Brain Aware in the Nation’s Capital
Posted in GUMC Stories
APRIL 1, 2015 – The first annual Georgetown University Free Neuroscience Public Lecture was held March 19 at the American Association for the Advancement of Science (AAAS) headquarters in Washington, part of national—and international—Brain Awareness Week activities.
Sponsored by the Medical Center Graduate Student Organization (new window) (MCGSO) at Georgetown, AAAS’ NeuroPolicy Affinity Group (new window) and the DC Chapter (new window) of the Society for Neuroscience, more than 90 people came out to hear compelling, TED-style talks by three faculty members from Georgetown’s Interdisciplinary Program in Neuroscience (new window) (IPN).
“We were thrilled to welcome so many brain-interested residents of the Washington area to this event,” said IPN doctoral student Edith Brignoni-Perez (new window), key organizer for the event and a member of MCGSO. Brignoni-Perez collaborated with Dr. Martin Wiener, an AAAS Science & Technology Policy Fellow, in hosting the event.
“Translating the research that neuroscientists do—making it relevant and accessible to the layperson—is important, and this was a wonderful venue by which to achieve this goal,” said Guinevere Eden, PhD (new window), director of the Center for the Study of Learning (new window) at Georgetown University Medical Center (GUMC) and one of the event speakers. Her talk addressed brain imaging work in the study of reading and reading disability (dyslexia).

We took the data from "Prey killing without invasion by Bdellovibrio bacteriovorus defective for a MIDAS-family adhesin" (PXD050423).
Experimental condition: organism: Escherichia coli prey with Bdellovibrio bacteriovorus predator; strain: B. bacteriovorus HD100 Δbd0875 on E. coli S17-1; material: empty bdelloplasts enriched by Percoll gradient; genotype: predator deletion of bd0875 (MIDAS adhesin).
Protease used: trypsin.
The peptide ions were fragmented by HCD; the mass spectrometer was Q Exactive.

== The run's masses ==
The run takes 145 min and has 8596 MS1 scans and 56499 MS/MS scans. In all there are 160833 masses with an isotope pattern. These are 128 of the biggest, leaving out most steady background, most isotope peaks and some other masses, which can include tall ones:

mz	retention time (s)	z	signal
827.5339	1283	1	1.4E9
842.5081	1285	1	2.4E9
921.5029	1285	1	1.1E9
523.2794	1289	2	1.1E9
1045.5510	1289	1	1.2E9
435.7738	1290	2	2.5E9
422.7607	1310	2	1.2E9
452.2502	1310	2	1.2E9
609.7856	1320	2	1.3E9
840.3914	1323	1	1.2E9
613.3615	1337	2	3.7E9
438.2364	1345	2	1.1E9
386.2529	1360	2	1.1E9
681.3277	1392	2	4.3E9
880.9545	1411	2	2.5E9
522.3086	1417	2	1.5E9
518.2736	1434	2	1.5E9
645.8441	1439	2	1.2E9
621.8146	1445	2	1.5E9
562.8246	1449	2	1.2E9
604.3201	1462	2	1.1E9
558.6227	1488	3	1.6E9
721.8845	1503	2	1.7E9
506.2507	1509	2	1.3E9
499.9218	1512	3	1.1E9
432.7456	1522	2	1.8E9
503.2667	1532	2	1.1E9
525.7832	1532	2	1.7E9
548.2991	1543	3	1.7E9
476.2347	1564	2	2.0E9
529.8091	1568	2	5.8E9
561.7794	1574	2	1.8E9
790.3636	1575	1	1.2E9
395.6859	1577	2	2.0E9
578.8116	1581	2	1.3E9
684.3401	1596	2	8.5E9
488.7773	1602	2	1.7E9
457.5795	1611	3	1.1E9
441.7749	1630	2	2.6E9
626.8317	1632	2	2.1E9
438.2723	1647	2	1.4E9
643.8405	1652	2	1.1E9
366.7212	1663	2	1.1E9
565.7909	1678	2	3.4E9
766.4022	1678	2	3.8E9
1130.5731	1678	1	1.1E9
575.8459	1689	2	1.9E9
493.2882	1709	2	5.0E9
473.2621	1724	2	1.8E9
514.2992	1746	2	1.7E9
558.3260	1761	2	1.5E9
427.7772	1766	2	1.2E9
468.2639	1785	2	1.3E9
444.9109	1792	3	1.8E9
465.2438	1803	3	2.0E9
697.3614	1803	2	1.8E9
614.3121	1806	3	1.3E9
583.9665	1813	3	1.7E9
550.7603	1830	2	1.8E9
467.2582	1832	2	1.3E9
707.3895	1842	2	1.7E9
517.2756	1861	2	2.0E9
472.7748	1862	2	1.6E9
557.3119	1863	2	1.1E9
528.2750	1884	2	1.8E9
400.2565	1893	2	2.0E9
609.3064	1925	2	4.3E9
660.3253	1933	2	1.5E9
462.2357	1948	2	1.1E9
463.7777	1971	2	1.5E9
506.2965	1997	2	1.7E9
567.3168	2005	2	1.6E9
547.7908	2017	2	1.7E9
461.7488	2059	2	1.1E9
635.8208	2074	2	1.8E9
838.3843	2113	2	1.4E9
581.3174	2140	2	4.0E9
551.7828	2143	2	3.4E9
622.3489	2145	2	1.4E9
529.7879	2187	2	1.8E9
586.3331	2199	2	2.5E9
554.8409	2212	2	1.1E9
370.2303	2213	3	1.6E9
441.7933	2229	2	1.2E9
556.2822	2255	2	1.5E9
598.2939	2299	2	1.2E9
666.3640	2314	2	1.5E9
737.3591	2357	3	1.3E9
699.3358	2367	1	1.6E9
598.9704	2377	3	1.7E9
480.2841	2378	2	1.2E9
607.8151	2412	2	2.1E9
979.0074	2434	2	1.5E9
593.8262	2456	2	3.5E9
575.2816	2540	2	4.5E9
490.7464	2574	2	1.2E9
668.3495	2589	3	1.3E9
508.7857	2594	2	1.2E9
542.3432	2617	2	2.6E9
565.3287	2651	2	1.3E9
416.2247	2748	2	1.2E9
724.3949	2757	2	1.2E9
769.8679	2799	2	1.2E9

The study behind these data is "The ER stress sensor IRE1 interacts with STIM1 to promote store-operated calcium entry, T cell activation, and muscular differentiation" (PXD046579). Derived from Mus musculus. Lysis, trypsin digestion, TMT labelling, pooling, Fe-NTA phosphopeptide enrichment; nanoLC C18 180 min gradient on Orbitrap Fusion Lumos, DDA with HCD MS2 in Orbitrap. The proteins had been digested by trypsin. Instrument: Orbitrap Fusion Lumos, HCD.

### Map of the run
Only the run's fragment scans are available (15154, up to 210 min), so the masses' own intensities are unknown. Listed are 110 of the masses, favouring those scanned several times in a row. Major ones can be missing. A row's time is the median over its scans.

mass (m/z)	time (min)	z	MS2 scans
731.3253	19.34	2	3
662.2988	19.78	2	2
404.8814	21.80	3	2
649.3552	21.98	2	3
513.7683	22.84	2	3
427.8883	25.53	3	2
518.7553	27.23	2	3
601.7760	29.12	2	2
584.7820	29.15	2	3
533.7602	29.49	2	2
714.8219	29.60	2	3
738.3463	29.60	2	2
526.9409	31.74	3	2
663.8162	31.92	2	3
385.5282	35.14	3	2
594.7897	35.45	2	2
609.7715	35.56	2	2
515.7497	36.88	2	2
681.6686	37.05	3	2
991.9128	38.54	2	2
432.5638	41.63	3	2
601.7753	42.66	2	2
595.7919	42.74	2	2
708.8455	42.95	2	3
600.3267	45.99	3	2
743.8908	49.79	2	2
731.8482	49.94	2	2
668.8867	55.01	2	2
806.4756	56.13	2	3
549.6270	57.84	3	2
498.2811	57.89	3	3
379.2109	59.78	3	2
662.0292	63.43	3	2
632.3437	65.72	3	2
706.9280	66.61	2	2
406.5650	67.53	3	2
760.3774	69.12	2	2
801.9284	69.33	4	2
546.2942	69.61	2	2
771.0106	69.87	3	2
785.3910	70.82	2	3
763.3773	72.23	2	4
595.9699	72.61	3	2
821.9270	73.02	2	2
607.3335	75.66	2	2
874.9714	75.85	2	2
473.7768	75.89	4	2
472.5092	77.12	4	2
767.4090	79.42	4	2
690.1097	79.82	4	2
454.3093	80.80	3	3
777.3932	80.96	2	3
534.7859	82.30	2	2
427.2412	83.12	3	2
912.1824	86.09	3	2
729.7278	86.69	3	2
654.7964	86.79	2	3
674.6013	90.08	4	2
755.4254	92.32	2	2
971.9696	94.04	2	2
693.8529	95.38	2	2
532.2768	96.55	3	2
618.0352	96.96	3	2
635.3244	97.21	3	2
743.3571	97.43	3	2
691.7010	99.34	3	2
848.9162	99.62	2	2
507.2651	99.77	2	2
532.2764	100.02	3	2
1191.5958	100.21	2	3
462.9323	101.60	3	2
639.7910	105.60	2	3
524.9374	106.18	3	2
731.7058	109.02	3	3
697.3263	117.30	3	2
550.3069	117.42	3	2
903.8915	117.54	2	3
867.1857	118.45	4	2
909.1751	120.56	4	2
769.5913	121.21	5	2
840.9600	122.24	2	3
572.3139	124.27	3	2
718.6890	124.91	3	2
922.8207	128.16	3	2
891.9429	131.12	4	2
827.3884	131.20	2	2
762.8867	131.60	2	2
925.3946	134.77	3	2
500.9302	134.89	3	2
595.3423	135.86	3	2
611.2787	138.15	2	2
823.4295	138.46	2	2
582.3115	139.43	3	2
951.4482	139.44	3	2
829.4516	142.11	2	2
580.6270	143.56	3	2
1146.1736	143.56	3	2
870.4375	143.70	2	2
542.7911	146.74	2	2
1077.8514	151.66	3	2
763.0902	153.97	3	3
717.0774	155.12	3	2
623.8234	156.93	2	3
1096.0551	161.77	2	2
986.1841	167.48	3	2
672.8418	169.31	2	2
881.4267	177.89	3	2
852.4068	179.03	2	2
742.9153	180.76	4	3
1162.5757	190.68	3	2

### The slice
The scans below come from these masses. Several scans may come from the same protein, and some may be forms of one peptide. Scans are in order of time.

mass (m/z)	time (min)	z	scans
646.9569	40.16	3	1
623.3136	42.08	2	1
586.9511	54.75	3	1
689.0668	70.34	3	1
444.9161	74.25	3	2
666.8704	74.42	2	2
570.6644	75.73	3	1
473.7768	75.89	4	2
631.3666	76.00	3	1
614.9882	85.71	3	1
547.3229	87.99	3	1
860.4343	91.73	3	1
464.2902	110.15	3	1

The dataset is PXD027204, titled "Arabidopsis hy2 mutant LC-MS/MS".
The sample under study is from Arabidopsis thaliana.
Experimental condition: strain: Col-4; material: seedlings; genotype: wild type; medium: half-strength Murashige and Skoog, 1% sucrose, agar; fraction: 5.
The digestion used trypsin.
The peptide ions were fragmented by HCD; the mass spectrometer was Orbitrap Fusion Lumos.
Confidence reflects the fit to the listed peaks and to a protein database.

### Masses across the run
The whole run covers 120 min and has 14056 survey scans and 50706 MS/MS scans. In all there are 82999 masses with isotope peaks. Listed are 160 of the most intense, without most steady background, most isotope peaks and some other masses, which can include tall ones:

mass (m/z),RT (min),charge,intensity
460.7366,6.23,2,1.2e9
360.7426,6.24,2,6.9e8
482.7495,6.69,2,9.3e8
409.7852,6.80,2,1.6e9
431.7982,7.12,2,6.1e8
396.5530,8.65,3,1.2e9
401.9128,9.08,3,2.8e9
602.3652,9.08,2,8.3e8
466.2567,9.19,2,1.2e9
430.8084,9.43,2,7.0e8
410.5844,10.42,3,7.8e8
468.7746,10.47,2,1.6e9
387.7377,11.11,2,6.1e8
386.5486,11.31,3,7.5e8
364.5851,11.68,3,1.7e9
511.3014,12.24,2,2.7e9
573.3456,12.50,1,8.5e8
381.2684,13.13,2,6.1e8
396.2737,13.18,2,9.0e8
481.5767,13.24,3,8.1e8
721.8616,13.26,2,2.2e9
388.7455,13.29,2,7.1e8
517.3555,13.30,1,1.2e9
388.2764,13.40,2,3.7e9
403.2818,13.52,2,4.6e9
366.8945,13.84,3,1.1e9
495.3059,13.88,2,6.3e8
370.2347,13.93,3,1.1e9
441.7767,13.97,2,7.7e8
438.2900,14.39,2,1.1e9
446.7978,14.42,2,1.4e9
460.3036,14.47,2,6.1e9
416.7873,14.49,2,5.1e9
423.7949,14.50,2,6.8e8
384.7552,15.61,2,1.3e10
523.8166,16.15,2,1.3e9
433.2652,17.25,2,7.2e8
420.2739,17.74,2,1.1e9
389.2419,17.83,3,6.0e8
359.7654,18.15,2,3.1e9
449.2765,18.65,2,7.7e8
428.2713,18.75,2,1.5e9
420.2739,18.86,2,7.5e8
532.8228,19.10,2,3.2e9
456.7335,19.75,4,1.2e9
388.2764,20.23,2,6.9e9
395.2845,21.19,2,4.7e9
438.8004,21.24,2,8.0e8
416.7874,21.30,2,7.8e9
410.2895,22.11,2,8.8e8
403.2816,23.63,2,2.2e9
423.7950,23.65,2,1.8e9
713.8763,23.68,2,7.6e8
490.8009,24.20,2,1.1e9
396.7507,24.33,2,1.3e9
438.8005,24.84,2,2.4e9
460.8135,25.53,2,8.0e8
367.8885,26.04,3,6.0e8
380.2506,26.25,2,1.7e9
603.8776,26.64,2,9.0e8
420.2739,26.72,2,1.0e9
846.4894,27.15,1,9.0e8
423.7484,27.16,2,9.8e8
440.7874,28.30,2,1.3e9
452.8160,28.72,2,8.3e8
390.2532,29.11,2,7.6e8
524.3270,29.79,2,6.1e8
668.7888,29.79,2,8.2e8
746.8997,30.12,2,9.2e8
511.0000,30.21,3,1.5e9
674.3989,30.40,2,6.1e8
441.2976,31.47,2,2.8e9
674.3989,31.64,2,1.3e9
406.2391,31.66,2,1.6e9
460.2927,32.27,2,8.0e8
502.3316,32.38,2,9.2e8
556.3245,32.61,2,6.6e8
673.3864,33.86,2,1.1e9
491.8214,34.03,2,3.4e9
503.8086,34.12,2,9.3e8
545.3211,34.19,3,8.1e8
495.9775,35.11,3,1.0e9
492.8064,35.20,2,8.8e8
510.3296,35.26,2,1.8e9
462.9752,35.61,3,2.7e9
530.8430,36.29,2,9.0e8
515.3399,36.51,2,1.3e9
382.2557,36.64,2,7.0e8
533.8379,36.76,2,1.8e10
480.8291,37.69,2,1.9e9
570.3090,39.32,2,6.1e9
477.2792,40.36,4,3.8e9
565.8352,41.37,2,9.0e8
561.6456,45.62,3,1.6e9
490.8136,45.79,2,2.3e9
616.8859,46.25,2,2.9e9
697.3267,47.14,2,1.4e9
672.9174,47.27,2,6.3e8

Jeffrey Huang, PhD (new window), assistant professor of biology at GUMC, presented on his research with myelin regeneration and its role in multiple sclerosis. In addition, IPN director G. William Rebeck, PhD (new window), discussed his research on the genetic bases of Alzheimer’s disease. The three panelists fielded questions from the audience members at the conclusion of their talks during a Q&A panel discussion, and a reception rounded out the evening.
“Our commitment at the MCGSO is to support and sponsor many more educational events like this public lecture in the future,” Brignoni-Perez said. “Bridging the gap between scientists and the public is not only exciting and gratifying, it’s a lot of fun.”
By Todd Bentsen